The Island of Amboyna is divided into several districts, which in many places, form so mangy villages, called nygri. The command of each nygri is conferred on a native, who is decorated with the title of orencaye. This man, to whom the police of his little canton is entrusted, is himself altogether subordinate to the Dutch government, to whom all weighty cases are referred. The Dutch commonly chuse for orancayes, natives who profess the Protestant religion, preferring the ancient chiefs, or their nearer relations, and above all those who are richer.

Each of those orancayes has the government of about one hundred natives. The Dutch Company, when they invest them with their authority, present them with a silver-hilted sword. Those chiefs are cloathed in the European stile, all in black, and they wear three-cocked hats, very much pointed and depressed. Of this dress of ceremony, shoes form a part, which they wear when they are obliged to appear in public, or in the presence of their Dutch superiors.

The title orancaye is compounded of two Malayan words oran kaya, the literal translation of which is, a rich man.

The dignity of orancaye, is by no means an empty title; it gives those petty chiefs the means of making their fortune, which they seldom fail to do, although very vexatiously to those who are subjected to them; for when raising contributions on the poor Amboynians, on account of the agents of the Company, they take care not to neglect their own interests. It nevertheless happens sometimes, that their fortunes decline faster than they increased, when the agents of the Company find the means of turning the avarice of the orancayes to their own advantage.

The inhabitants of Amboyna speak the Malayan language, which is very soft. Its analogy with the language spoken in the South Sea Islands, has induced me to present the reader, at the end of the second volume, with a very copious vocabulary, which I collected at Amboyna and in the island of Java, where I remained a long time, at the close of this expedition.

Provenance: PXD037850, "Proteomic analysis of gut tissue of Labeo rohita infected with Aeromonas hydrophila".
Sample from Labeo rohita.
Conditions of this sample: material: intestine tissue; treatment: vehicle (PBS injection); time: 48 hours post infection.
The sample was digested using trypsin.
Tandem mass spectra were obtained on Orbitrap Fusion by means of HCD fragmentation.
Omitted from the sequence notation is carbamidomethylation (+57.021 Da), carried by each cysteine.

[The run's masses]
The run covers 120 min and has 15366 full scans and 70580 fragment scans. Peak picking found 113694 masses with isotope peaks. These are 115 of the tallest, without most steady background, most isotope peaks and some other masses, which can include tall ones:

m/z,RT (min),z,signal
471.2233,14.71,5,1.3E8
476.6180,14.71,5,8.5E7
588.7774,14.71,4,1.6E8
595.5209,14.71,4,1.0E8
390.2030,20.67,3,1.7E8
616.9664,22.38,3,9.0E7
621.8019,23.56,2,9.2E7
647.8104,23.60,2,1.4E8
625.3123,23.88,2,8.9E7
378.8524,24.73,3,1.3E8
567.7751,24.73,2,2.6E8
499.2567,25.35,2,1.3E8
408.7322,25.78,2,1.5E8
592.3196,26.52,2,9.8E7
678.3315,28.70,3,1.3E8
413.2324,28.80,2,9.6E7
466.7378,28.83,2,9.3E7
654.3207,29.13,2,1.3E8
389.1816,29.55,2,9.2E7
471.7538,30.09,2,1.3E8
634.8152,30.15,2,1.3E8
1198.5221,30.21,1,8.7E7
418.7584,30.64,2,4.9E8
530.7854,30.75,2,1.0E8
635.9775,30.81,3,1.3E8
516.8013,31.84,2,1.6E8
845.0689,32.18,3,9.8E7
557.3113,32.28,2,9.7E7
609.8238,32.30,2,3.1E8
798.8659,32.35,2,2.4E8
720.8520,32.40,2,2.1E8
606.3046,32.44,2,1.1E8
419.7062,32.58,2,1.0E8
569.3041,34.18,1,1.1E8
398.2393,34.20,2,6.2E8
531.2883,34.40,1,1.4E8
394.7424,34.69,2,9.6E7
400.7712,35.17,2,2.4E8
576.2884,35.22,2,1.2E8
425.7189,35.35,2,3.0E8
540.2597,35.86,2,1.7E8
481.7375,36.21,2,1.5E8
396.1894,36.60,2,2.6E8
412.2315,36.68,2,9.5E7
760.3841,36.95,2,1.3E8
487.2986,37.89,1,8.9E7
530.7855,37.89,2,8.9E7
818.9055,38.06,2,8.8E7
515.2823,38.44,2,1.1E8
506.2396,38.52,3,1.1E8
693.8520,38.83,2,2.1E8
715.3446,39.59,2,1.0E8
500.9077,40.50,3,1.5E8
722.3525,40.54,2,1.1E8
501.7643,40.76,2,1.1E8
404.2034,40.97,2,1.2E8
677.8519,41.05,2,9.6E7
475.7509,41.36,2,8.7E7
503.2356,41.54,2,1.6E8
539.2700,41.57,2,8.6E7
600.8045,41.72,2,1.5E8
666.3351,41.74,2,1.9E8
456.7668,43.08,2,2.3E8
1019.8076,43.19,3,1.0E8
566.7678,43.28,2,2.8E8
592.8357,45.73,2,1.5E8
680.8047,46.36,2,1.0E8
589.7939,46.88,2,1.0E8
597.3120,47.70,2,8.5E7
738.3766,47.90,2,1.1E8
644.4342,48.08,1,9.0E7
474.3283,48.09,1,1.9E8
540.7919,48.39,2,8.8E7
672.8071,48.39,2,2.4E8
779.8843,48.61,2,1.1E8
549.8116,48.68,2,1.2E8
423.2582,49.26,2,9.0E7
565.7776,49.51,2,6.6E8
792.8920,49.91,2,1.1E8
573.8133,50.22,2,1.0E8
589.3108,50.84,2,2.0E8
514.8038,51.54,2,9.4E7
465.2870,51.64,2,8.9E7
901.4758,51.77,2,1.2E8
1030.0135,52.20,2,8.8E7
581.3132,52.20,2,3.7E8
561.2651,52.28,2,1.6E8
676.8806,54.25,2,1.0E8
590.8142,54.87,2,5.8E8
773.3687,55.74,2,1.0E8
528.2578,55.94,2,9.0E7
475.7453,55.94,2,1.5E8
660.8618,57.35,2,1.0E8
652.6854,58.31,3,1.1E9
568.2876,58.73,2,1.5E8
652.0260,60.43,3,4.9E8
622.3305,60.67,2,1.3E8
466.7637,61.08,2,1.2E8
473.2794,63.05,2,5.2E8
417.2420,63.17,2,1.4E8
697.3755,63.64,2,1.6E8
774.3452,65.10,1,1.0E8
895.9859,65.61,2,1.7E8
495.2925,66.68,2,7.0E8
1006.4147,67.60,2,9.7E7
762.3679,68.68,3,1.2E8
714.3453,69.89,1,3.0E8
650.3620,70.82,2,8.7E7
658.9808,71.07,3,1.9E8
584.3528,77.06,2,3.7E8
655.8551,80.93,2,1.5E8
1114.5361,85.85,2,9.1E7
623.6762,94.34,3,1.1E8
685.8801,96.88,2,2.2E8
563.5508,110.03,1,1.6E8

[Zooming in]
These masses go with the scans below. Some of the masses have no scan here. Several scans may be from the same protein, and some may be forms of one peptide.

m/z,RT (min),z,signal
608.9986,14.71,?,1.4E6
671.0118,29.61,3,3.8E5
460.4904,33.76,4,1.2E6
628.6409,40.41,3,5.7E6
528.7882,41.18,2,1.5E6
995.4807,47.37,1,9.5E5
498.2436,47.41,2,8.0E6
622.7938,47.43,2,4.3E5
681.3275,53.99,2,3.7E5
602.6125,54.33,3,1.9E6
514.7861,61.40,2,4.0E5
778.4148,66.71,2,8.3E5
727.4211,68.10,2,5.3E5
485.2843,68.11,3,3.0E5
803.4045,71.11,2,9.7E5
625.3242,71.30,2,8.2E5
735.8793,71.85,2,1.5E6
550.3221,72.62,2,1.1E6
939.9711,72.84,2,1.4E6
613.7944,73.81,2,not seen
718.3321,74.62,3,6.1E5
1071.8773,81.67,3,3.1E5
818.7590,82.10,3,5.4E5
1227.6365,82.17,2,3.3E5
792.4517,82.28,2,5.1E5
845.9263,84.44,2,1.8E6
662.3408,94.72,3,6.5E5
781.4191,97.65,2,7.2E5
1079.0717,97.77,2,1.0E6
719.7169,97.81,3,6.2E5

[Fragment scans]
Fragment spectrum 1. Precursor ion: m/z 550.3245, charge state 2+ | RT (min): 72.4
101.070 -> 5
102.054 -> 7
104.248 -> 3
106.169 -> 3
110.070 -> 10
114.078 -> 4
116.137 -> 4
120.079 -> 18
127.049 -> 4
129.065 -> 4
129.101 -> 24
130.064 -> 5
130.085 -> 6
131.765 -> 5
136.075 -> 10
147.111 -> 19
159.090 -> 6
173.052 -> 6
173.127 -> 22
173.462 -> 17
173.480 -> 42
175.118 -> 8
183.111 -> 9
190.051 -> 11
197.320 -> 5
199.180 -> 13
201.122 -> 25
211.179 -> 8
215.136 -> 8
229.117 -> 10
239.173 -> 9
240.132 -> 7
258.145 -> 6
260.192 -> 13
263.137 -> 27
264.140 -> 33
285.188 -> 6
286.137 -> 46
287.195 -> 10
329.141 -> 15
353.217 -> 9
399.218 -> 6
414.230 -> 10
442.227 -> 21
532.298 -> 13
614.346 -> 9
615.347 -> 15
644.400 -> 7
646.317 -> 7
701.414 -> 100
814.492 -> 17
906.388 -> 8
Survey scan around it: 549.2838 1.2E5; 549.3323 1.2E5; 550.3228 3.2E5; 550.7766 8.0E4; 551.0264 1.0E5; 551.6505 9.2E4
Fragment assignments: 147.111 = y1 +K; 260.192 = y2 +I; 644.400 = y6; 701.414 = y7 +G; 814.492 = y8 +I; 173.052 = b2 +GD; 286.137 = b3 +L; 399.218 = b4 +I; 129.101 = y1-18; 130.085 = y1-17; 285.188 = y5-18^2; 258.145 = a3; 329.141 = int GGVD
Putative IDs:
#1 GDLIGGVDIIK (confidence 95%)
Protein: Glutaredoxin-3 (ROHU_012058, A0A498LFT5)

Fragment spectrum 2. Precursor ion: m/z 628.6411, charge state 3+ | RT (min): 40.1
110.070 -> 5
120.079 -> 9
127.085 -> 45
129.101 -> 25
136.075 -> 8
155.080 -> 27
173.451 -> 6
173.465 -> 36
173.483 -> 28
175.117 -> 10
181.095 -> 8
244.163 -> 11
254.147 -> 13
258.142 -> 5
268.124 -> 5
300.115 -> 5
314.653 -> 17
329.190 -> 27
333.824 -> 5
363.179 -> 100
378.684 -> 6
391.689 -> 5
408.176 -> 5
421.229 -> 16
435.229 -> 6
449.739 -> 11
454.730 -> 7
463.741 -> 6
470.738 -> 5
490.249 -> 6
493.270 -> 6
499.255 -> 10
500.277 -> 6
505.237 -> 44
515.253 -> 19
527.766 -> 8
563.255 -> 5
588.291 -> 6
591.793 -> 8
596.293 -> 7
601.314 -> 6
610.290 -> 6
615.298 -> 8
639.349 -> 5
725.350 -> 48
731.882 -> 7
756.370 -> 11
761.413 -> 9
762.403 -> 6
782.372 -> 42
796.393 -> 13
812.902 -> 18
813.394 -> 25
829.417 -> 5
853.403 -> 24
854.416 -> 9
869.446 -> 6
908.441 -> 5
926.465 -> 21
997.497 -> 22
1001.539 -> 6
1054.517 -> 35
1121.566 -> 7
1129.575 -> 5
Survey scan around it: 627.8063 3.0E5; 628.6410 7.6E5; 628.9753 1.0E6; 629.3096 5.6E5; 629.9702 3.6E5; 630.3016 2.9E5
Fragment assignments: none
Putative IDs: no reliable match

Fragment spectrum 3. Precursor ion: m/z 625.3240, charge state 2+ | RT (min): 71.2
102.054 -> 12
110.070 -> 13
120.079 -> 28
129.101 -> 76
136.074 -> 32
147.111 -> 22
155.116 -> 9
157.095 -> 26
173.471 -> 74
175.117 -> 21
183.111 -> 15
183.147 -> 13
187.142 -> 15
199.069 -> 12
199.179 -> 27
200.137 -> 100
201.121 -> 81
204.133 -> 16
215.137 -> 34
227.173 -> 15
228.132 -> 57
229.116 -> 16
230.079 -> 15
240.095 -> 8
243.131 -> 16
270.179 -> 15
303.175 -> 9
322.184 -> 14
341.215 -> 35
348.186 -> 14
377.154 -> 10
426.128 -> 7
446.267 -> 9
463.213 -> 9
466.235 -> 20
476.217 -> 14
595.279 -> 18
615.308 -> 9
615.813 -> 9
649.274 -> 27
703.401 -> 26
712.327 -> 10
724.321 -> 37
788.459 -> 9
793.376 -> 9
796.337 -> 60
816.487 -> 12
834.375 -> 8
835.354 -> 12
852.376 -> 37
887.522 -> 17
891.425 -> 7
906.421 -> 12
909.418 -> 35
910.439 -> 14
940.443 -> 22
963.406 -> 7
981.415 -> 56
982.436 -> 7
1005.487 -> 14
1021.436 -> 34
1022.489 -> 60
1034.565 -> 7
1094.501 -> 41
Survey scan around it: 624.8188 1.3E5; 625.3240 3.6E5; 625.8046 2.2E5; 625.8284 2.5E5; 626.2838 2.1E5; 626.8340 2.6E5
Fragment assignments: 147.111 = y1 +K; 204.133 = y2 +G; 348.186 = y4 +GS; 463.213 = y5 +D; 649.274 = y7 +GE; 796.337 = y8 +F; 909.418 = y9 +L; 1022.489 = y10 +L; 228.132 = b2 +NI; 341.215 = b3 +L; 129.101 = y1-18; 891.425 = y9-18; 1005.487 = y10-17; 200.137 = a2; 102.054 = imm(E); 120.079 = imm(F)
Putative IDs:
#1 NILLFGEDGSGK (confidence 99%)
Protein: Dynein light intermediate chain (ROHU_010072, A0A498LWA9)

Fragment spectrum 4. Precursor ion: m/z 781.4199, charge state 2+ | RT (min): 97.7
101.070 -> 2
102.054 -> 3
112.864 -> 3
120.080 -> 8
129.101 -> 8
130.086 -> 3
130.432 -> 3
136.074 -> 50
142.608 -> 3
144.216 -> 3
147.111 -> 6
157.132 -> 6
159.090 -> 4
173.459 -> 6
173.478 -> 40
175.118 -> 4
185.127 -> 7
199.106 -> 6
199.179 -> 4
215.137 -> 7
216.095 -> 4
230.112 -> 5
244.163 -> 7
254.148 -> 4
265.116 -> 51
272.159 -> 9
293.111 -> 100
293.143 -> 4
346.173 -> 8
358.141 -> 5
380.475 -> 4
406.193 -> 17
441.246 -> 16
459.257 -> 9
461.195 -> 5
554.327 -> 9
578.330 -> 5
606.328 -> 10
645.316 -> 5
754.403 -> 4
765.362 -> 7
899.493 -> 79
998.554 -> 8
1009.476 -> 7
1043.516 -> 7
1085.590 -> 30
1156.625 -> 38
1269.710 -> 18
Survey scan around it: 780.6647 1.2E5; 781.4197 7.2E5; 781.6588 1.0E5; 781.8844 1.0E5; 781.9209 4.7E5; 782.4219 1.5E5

The use of betel has been established among those people, time immemorial. They take some young leaves of the pepper tree called piper striboa, in Malay firi, and having covered them with a little very fine lime, made of burnt shells, and newly slaked, they chew them with the arec-nut. Some of them always continue this amusement, except when they are eating or sleeping. I was much surprized that, notwithstanding their incessant use of lime, those people had in general very sound teeth. They become, however, of a blackish colour, which penetrates the enamel without diminishing its polish. They are in the practice of cleaning them frequently with a powder which is not very far fetched; for it consists merely of a calcareous stone of moderate hardness, which they pound between two pieces of hard grey stone. They also use a small quantity of this last stone, to rub the external part of their incisive teeth.

Those people, not content with chewing the betel, import from Malacca an extract of a bitter plant, known by the name of gamber, which they use for mastication.

Mountains of moderate elevation cover Amboyna, and principally the eastern part of that island.

The coffee which they gather appeared to us inferior to that of the Isles of France and of the Reunion. Besides, the Dutch settled in the Moluccas, are very careless in its preparation. Their domestics are in the practice of subjecting it to a degree of torrefaction, which almost reduces it to a cinder, in order that they may have the less trouble in pounding it, with the wooden pestles and mortars, which are the only machines they use for this purpose.

The greater part of the marshy grounds are allotted to the cultivation of the sago tree, which furnishes the inhabitants with wholesome food. It forms an article of their sea-stores for long voyages, as does also the Canary almond, which they dry for preservation. That almond has likewise a very agreeable taste when newly gathered.

The rice consumed at Amboyna is not the produce of that island. Yet it would succeed well, on most of the low lands, where the water which issues from the bases of the mountains, presents very convenient situations for its culture. But the Dutch East India Company has prohibited the application of the land to this article; because the purchase of it drains from the island the specie paid by the Company for cloves. Thus those monopolists prevent the accumulation of ready money, and procure, at a very moderate rate, the produce of the labour of the inhabitants. Besides, as rice is much used by persons in tolerable circumstances, it is found to be a branch of lucrative commerce to the Company's agents, who import it chiefly from the island of Java.

By such means that Government, exclusively consulting its own interests, cramps the industry of the natives, by obliging them to abandon, so to speak, every sort of cultivation; except those of cloves and nutmegs.